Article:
NC bill could mean prison time for topless women
February 13, 2013?
By MICHAEL BIESECKER — Associated Press
RALEIGH, N.C. — A bill that could send women to prison for going topless in public appears set for approval by the North Carolina legislature.
Triggered by two topless rallies held in Asheville, the Republican-backed bill headed to a floor vote in the House and would amend the state’s indecent exposure law to expand the legal definition of “private parts” to explicitly include “the nipple, or any portion of the areola, or the female breast.”
Depending on whether such exposure is judged to be “for the purpose of arousing or gratifying sexual desire,” the woman could be charged with a felony, punishable by up to six months in prison for first-time offenders. More mundane exposure would be a misdemeanor, meriting up to 30 days in jail. “Incidental” exposure by breastfeeding mothers would remain exempt.
Co-sponsor Rep. Rayne Brown, R-Davidson, told members of the House Judiciary Committee on Wednesday that her constituents are concerned about topless rallies promoting women’s equality held the past two years in Asheville, which is located about 130 miles west of Brown’s district.
Many cities have local ordinances barring women from going topless, but Asheville does not.
Brown said a blanket solution is needed to give law enforcement officers statewide the clear authority to make arrests when nipples are exposed. It would be left to local governments to regulate sexually oriented nightclubs.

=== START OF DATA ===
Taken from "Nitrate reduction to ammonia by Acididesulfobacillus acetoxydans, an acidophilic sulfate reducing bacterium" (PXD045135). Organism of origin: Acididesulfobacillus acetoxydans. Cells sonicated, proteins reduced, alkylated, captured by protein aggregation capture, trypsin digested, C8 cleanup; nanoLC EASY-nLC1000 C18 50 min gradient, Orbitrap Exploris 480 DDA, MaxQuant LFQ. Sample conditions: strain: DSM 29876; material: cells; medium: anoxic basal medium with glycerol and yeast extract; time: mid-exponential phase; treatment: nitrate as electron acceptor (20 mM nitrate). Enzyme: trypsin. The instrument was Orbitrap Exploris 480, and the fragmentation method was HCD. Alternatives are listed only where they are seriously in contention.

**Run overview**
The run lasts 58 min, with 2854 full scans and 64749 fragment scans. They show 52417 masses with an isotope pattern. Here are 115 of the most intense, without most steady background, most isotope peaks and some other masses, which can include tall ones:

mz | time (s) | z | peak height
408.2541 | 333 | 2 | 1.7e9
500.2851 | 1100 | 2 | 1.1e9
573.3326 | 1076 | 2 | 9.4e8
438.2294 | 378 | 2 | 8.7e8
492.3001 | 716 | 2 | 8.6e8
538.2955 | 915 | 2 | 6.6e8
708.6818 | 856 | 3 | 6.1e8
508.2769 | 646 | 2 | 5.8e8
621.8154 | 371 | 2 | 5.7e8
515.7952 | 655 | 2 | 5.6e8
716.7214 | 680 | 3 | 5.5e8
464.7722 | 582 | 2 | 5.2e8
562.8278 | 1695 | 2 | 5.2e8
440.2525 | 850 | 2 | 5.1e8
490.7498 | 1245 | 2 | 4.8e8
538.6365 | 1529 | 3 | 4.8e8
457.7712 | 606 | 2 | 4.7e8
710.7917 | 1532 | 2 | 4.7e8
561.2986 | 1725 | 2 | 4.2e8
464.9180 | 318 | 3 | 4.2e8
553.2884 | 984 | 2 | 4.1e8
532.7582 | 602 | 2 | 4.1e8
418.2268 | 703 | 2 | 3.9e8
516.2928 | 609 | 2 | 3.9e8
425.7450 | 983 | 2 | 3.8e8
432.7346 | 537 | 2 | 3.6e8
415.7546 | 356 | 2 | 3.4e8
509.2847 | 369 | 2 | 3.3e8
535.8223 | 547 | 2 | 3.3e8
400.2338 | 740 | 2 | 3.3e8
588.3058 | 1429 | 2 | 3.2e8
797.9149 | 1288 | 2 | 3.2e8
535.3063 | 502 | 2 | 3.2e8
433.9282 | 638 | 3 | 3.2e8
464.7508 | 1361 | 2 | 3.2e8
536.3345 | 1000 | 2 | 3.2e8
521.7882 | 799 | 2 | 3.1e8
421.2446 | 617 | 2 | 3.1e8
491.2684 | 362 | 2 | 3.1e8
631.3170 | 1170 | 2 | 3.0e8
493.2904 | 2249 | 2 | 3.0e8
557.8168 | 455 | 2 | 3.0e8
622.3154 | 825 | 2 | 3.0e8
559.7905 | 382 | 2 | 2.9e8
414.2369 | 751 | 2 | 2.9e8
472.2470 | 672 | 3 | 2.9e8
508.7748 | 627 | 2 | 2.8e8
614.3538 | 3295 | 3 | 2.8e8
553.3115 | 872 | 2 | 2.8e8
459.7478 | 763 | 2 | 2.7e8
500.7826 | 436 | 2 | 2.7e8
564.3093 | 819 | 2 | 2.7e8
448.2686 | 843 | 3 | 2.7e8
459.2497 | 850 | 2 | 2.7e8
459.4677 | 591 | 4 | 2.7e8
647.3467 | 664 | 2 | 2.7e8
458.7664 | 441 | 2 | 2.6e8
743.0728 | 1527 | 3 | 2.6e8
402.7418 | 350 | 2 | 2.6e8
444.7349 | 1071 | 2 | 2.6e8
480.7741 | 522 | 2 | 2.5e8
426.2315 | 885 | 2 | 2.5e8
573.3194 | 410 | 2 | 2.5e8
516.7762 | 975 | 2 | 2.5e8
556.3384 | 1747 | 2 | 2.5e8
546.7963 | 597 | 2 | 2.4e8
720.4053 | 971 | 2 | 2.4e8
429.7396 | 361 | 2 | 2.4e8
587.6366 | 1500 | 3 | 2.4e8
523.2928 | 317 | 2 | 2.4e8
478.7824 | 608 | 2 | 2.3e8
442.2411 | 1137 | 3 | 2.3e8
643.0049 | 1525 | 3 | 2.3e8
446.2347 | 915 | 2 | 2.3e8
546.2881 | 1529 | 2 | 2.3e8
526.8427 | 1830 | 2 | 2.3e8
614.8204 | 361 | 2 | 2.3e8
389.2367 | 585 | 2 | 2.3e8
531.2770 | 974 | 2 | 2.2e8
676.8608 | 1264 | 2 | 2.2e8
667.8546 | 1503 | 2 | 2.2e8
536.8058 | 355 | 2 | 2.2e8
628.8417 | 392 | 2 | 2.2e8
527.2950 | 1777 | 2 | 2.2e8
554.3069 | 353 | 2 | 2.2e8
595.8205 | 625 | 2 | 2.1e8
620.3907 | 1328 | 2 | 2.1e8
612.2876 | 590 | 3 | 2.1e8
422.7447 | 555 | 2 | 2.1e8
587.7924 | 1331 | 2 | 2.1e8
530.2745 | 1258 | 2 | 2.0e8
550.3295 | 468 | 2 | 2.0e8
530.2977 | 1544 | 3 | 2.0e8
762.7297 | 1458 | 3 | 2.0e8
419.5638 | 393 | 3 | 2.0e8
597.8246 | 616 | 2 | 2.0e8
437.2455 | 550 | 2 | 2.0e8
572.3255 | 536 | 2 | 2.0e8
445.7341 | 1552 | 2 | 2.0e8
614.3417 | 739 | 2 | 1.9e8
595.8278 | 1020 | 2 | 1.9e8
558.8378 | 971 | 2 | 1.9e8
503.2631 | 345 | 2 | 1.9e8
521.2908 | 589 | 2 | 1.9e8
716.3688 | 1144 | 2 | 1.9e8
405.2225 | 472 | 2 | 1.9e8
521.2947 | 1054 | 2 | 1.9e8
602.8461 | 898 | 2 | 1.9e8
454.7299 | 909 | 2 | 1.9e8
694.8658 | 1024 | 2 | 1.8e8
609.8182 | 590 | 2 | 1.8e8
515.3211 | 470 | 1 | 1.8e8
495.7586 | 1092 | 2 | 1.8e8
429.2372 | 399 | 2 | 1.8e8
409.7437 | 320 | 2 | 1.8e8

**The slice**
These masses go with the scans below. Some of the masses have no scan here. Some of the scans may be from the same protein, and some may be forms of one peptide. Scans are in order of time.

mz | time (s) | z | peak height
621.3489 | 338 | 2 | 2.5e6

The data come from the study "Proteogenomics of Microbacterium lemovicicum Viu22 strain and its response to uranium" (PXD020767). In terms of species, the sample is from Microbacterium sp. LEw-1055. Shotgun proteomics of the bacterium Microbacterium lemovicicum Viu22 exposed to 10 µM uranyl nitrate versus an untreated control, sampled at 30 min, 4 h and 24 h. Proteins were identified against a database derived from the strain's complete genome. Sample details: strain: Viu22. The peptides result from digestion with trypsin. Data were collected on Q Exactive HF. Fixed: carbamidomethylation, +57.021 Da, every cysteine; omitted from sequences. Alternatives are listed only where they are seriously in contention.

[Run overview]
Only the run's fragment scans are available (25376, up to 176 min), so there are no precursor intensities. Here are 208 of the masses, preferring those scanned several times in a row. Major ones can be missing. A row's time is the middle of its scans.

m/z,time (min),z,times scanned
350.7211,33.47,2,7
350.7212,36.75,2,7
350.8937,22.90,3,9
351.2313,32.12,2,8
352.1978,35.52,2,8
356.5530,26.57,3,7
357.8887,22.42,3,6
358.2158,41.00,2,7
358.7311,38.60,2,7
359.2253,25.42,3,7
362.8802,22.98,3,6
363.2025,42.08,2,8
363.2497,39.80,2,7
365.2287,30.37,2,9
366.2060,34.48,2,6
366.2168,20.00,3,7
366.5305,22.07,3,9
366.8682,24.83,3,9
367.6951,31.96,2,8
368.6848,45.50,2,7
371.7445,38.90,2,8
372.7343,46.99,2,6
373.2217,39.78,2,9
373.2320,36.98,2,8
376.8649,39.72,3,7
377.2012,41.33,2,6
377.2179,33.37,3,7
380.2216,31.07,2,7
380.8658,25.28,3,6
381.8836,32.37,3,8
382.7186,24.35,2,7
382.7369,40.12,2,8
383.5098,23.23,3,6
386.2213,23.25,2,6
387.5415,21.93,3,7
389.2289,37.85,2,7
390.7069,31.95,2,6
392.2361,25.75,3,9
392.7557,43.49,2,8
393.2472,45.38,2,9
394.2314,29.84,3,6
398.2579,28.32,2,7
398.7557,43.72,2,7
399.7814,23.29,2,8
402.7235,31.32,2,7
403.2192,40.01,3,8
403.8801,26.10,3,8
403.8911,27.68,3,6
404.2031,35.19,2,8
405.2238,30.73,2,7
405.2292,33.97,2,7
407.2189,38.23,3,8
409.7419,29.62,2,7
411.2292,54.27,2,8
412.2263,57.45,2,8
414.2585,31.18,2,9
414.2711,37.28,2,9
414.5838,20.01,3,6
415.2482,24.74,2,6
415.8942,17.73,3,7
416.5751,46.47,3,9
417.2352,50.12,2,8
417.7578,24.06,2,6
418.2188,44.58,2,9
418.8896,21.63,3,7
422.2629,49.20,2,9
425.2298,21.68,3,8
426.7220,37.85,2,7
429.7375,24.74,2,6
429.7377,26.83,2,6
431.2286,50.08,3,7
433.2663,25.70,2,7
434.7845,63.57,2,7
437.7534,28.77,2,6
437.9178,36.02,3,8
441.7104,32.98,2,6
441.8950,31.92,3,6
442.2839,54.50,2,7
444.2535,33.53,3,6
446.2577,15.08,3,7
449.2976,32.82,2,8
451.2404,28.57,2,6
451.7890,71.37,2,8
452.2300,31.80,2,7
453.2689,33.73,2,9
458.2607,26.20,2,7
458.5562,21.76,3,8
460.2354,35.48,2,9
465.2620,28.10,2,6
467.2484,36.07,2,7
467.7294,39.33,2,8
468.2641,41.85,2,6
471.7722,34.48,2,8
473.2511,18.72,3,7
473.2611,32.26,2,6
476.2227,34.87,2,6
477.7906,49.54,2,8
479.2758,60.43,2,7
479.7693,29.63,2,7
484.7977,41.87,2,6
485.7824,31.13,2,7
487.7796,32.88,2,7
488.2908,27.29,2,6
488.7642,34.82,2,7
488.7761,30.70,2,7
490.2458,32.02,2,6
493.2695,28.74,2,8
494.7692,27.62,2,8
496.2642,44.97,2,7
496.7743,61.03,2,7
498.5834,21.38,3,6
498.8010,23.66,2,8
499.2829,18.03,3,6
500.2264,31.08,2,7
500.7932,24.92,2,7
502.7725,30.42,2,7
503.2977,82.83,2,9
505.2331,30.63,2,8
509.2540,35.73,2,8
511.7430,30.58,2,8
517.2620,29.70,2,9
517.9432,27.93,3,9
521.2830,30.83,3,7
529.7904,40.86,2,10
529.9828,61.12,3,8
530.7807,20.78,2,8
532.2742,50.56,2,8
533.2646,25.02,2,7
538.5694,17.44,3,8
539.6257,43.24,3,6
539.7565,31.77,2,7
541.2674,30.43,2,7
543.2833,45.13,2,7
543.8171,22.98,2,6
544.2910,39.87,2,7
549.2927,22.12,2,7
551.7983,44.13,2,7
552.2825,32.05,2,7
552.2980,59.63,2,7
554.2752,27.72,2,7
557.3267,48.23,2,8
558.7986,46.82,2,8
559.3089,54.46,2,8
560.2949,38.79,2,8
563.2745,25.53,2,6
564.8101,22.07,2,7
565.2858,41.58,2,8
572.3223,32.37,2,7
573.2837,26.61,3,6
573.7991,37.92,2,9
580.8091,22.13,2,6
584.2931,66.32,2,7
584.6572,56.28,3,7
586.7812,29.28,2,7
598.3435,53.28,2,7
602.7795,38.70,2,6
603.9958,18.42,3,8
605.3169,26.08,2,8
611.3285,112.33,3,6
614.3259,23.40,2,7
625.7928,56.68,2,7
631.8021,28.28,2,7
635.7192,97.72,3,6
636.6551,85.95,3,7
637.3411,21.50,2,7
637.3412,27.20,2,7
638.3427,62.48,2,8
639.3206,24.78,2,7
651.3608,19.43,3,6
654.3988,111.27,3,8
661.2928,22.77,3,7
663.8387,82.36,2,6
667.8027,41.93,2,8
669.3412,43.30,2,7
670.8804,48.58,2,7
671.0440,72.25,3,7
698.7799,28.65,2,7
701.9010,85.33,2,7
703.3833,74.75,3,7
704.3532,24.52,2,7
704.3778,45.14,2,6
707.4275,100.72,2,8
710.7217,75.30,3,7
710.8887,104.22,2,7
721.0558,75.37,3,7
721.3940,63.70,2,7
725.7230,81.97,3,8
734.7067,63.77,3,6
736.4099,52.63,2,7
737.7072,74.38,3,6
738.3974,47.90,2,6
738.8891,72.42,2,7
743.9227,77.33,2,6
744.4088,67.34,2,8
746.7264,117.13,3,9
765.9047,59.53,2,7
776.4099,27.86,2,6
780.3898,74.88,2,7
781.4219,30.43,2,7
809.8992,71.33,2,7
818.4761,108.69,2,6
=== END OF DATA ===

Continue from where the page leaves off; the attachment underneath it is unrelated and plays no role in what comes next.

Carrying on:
“There’s some confusion about the law,” Brown said. “I think our state deserves clarity on this issue.”
That confusion is rooted in a 1970 ruling by the state Court of Appeals that the term “private parts,” as then specified in state law, did not include breasts. In 1998, the N.C. Supreme Court suggested that earlier interpretation might not be expansive enough, citing an American Heritage Dictionary definition of “private parts” as “external organs of sex and excretion.”
A separate state law specifically outlaws “sexually explicit nudity,” including nipples, exposed in the presence of minors. But it is not clear whether the exposure of breasts as part of a political protest could be defined as sexual.
Two Democrats on the Judiciary Committee questioned whether the issue rises to a level requiring legislative action.
Rep. Nathan Baskerville, D-Vance, reiterated that any city or county having a problem with public toplessness is free to pass a local ordinance.
Rep. Annie W. Mobley, D-Hertford, suggested a woman wanting get around the proposed law could simply cover her nipples with tape.
“You know what they say, duct tape fixes everything,” agreed Rep. Tim Moore, R-Cleveland.
The committee voted to recommend the bill to the House floor, with only Baskerville voting no. The measure would still need approval from the Republican-controlled N.C. Senate before heading to the governor’s desk.